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July 18, 2018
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Researchers say that with temperatures rising in Canada's high Arctic, hundreds of glaciers are shrinking and many could soon vanish.

They used satellite imagery to study 1,773 glaciers on Ellesmere Island, the most northerly island in the Arctic Archipelago, and found that from 1999 to 2015, 1,353 shrank significantly, and a few disappeared completely. "What we found is a loss of three complete ice shelves," Adrienne White, a glaciologist at the University of Ottawa, told The Guardian. "In terms of glaciers that terminate on land, we've lost three small ice caps." From 1948 to 2016, the annual average temperature in northern Ellesmere Island increased by 6.48 degrees Fahrenheit, one of the fastest rates of anywhere on Earth.

White said none of the glaciers are showing any signs of growing, and when they "break away, all of a sudden there's nothing holding back these ecosystems that have been growing and developing for thousands of years. And they're gone before we even have the chance to study them." Catherine Garcia

September 14, 2015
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The Sierra Nevada snowpack, which after melting provides California with about a third of its water and replenishes the state's reservoirs, is estimated to be at its lowest level in more than 500 years.

While conducting research on the connection between the snowpack and the drought that has ravaged the state for the past four years, scientists looked at tree ring studies and information from the 108 measuring stations throughout the Sierra Nevadas, the Los Angeles Times reports. They found that the April 1 snow water equivalent was just 5 percent of the average since monitoring started in the 1930s, and wrote about their research in the journal Nature Climate Change. "We were expecting that 2015 would be extreme, but not like this," said senior study author Valerie Trouet, a paleoclimatologist at the University of Arizona.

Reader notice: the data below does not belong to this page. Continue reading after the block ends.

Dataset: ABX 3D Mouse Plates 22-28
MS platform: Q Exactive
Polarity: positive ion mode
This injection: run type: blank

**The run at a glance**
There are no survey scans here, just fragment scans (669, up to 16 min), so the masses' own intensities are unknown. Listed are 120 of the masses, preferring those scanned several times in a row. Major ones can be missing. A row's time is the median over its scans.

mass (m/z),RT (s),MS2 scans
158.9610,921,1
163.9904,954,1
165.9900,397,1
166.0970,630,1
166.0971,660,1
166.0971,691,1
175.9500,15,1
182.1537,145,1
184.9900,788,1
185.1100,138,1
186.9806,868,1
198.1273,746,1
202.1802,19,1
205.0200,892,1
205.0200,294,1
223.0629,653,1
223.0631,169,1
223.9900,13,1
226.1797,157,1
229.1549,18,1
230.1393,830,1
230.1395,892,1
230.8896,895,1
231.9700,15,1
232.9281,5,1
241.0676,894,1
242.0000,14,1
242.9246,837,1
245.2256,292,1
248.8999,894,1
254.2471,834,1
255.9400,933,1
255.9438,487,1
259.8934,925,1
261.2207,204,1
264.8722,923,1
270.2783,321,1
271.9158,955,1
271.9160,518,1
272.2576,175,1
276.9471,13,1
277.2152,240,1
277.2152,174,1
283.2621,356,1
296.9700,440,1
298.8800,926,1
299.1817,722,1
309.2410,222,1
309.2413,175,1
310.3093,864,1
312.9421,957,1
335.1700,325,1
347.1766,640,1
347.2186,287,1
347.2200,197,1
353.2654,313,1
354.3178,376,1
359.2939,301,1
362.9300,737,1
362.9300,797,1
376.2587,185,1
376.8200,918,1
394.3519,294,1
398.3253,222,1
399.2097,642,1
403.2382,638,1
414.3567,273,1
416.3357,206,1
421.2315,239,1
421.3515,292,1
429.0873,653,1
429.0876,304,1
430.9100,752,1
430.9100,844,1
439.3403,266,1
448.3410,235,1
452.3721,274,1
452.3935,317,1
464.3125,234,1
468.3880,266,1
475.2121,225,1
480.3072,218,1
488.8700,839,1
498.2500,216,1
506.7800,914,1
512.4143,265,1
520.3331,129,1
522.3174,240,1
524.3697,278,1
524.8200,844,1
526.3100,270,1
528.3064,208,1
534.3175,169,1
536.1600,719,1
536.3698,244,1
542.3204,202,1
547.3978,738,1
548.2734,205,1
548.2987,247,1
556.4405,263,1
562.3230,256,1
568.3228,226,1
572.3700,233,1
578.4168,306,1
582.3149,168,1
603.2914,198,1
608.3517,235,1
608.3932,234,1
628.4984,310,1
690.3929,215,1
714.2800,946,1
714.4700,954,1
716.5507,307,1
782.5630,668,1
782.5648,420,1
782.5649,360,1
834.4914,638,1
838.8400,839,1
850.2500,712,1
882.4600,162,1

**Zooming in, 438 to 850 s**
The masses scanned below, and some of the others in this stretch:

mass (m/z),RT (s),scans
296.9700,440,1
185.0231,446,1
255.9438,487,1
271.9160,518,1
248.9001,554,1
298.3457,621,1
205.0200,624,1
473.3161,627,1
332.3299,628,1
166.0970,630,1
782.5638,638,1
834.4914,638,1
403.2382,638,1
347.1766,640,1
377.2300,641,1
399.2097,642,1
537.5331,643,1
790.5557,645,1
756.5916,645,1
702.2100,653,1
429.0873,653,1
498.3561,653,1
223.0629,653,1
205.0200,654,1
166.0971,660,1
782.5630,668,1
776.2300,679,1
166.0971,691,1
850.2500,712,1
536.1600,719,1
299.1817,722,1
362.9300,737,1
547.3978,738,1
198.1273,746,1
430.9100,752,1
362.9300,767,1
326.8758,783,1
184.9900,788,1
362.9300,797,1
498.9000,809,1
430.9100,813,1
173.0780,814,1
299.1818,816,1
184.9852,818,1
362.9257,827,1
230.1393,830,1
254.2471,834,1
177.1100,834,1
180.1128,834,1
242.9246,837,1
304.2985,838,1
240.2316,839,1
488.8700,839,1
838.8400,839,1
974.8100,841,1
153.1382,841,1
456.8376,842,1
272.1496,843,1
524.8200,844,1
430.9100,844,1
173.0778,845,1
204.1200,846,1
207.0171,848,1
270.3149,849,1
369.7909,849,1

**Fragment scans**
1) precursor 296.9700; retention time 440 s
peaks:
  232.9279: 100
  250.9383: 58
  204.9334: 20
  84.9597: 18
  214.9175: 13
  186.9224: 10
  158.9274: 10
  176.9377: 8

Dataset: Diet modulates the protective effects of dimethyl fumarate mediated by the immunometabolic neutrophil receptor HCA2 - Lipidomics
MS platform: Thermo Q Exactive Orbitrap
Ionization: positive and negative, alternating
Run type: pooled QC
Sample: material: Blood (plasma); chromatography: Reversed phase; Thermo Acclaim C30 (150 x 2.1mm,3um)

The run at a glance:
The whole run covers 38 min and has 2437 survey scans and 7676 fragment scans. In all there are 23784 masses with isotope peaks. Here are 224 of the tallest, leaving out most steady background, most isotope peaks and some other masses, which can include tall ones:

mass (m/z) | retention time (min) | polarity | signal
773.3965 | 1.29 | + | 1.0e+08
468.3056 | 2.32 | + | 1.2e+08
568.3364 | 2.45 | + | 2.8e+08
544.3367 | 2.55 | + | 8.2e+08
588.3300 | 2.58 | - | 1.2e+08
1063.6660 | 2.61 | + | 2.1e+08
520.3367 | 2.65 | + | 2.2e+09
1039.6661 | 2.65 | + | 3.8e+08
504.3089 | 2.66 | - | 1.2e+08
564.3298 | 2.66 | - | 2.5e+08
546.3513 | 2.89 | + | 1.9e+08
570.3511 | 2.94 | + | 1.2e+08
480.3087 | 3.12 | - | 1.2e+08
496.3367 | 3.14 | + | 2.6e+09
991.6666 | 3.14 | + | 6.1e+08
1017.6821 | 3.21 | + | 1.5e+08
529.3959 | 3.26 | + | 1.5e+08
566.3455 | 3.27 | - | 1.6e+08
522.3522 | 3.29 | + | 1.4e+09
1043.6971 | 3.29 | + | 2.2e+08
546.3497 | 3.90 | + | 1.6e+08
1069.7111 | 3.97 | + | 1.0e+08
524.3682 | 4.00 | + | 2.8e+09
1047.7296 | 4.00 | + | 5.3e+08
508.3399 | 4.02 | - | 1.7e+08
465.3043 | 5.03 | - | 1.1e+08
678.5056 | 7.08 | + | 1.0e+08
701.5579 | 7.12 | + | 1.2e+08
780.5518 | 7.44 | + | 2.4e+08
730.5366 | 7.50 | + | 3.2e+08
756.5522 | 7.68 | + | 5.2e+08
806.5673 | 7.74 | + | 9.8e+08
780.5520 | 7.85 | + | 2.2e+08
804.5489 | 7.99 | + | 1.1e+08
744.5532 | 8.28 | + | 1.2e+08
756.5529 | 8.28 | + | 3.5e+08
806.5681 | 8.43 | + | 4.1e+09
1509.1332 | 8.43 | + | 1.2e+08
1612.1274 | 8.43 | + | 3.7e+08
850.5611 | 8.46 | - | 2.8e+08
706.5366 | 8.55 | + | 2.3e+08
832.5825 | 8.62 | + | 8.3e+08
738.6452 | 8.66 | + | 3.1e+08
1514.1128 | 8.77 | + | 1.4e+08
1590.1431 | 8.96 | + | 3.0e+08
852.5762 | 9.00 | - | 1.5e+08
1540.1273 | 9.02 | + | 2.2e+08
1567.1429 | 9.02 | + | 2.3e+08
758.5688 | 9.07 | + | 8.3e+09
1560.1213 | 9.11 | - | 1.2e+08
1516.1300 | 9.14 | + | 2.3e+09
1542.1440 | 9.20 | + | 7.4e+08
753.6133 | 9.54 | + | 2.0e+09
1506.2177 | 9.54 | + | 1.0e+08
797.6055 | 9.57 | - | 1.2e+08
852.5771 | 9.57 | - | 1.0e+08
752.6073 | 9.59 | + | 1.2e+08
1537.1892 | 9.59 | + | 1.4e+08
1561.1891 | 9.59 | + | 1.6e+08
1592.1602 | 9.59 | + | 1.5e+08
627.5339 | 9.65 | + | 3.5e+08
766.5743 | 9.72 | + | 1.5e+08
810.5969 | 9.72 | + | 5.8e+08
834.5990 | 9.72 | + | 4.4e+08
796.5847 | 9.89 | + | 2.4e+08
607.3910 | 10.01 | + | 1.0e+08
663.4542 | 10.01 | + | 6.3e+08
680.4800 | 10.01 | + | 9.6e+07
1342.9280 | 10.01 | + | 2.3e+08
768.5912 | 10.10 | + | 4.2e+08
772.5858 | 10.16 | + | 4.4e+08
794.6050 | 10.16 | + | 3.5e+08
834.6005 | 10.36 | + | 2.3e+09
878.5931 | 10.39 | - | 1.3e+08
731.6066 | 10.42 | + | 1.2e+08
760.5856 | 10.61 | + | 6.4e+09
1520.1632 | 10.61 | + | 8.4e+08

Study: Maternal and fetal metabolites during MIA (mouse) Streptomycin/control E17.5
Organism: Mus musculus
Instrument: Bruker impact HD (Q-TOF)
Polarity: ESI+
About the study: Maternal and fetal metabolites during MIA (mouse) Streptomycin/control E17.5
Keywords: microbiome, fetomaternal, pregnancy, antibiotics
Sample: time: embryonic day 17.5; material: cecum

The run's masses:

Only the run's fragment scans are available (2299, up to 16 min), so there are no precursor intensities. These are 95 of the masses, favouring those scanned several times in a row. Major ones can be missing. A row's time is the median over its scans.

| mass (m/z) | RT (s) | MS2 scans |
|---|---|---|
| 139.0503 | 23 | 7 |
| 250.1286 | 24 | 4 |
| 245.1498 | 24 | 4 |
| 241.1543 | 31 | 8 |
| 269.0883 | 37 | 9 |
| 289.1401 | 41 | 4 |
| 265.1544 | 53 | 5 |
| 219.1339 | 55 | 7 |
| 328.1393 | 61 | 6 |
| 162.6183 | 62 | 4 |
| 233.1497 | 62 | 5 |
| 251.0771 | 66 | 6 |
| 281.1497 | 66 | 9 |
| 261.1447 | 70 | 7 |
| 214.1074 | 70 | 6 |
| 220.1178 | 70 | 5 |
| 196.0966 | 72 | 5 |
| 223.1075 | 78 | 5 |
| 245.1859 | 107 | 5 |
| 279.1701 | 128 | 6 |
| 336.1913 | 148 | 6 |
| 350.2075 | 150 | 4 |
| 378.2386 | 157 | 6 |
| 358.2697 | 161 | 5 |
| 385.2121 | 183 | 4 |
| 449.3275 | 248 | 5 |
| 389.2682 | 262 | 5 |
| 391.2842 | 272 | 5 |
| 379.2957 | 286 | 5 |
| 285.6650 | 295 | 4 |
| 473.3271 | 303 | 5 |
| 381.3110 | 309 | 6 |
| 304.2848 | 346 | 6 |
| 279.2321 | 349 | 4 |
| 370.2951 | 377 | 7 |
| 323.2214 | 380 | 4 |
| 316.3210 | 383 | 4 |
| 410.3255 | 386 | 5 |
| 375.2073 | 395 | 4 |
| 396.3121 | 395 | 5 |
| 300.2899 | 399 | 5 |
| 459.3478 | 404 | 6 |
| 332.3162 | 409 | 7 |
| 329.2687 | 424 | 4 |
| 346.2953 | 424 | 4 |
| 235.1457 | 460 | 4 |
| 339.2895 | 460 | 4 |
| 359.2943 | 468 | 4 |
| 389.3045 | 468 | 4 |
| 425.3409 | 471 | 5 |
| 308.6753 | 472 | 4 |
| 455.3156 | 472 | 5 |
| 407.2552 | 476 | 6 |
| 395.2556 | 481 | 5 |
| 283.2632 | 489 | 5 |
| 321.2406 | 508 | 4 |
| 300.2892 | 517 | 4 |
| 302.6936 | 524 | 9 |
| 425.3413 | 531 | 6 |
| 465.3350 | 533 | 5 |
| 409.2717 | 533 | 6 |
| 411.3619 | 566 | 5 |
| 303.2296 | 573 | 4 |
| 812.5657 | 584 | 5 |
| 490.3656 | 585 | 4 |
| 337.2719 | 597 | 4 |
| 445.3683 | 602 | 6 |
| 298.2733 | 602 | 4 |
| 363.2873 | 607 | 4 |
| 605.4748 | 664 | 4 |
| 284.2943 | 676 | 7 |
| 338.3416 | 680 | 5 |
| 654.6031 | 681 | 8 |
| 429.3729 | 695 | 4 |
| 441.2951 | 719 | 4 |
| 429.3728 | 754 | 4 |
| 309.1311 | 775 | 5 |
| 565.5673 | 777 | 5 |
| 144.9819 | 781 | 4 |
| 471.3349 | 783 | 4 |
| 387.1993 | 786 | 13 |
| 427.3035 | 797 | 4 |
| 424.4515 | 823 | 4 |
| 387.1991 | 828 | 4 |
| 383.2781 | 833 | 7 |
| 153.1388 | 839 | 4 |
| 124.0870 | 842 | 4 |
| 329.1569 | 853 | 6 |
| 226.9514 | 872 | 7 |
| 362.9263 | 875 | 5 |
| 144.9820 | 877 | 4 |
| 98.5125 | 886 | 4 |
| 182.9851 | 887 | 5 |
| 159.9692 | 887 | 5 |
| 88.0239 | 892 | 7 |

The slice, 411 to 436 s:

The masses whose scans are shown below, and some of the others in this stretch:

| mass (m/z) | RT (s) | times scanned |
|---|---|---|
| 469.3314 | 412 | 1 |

Although it's believed that a strong El NiƱo will bring rain to the West Coast, due to higher temperatures, it may not affect the snowpack. "What we know about snow and how it varies from year to year is that there are two important climatic factors that play a role," Trouet said. "One of them is the amount of precipitation that falls and the other is the temperature at the time that precipitation falls. With higher temperatures, your precipitation is going to fall as rain." Catherine Garcia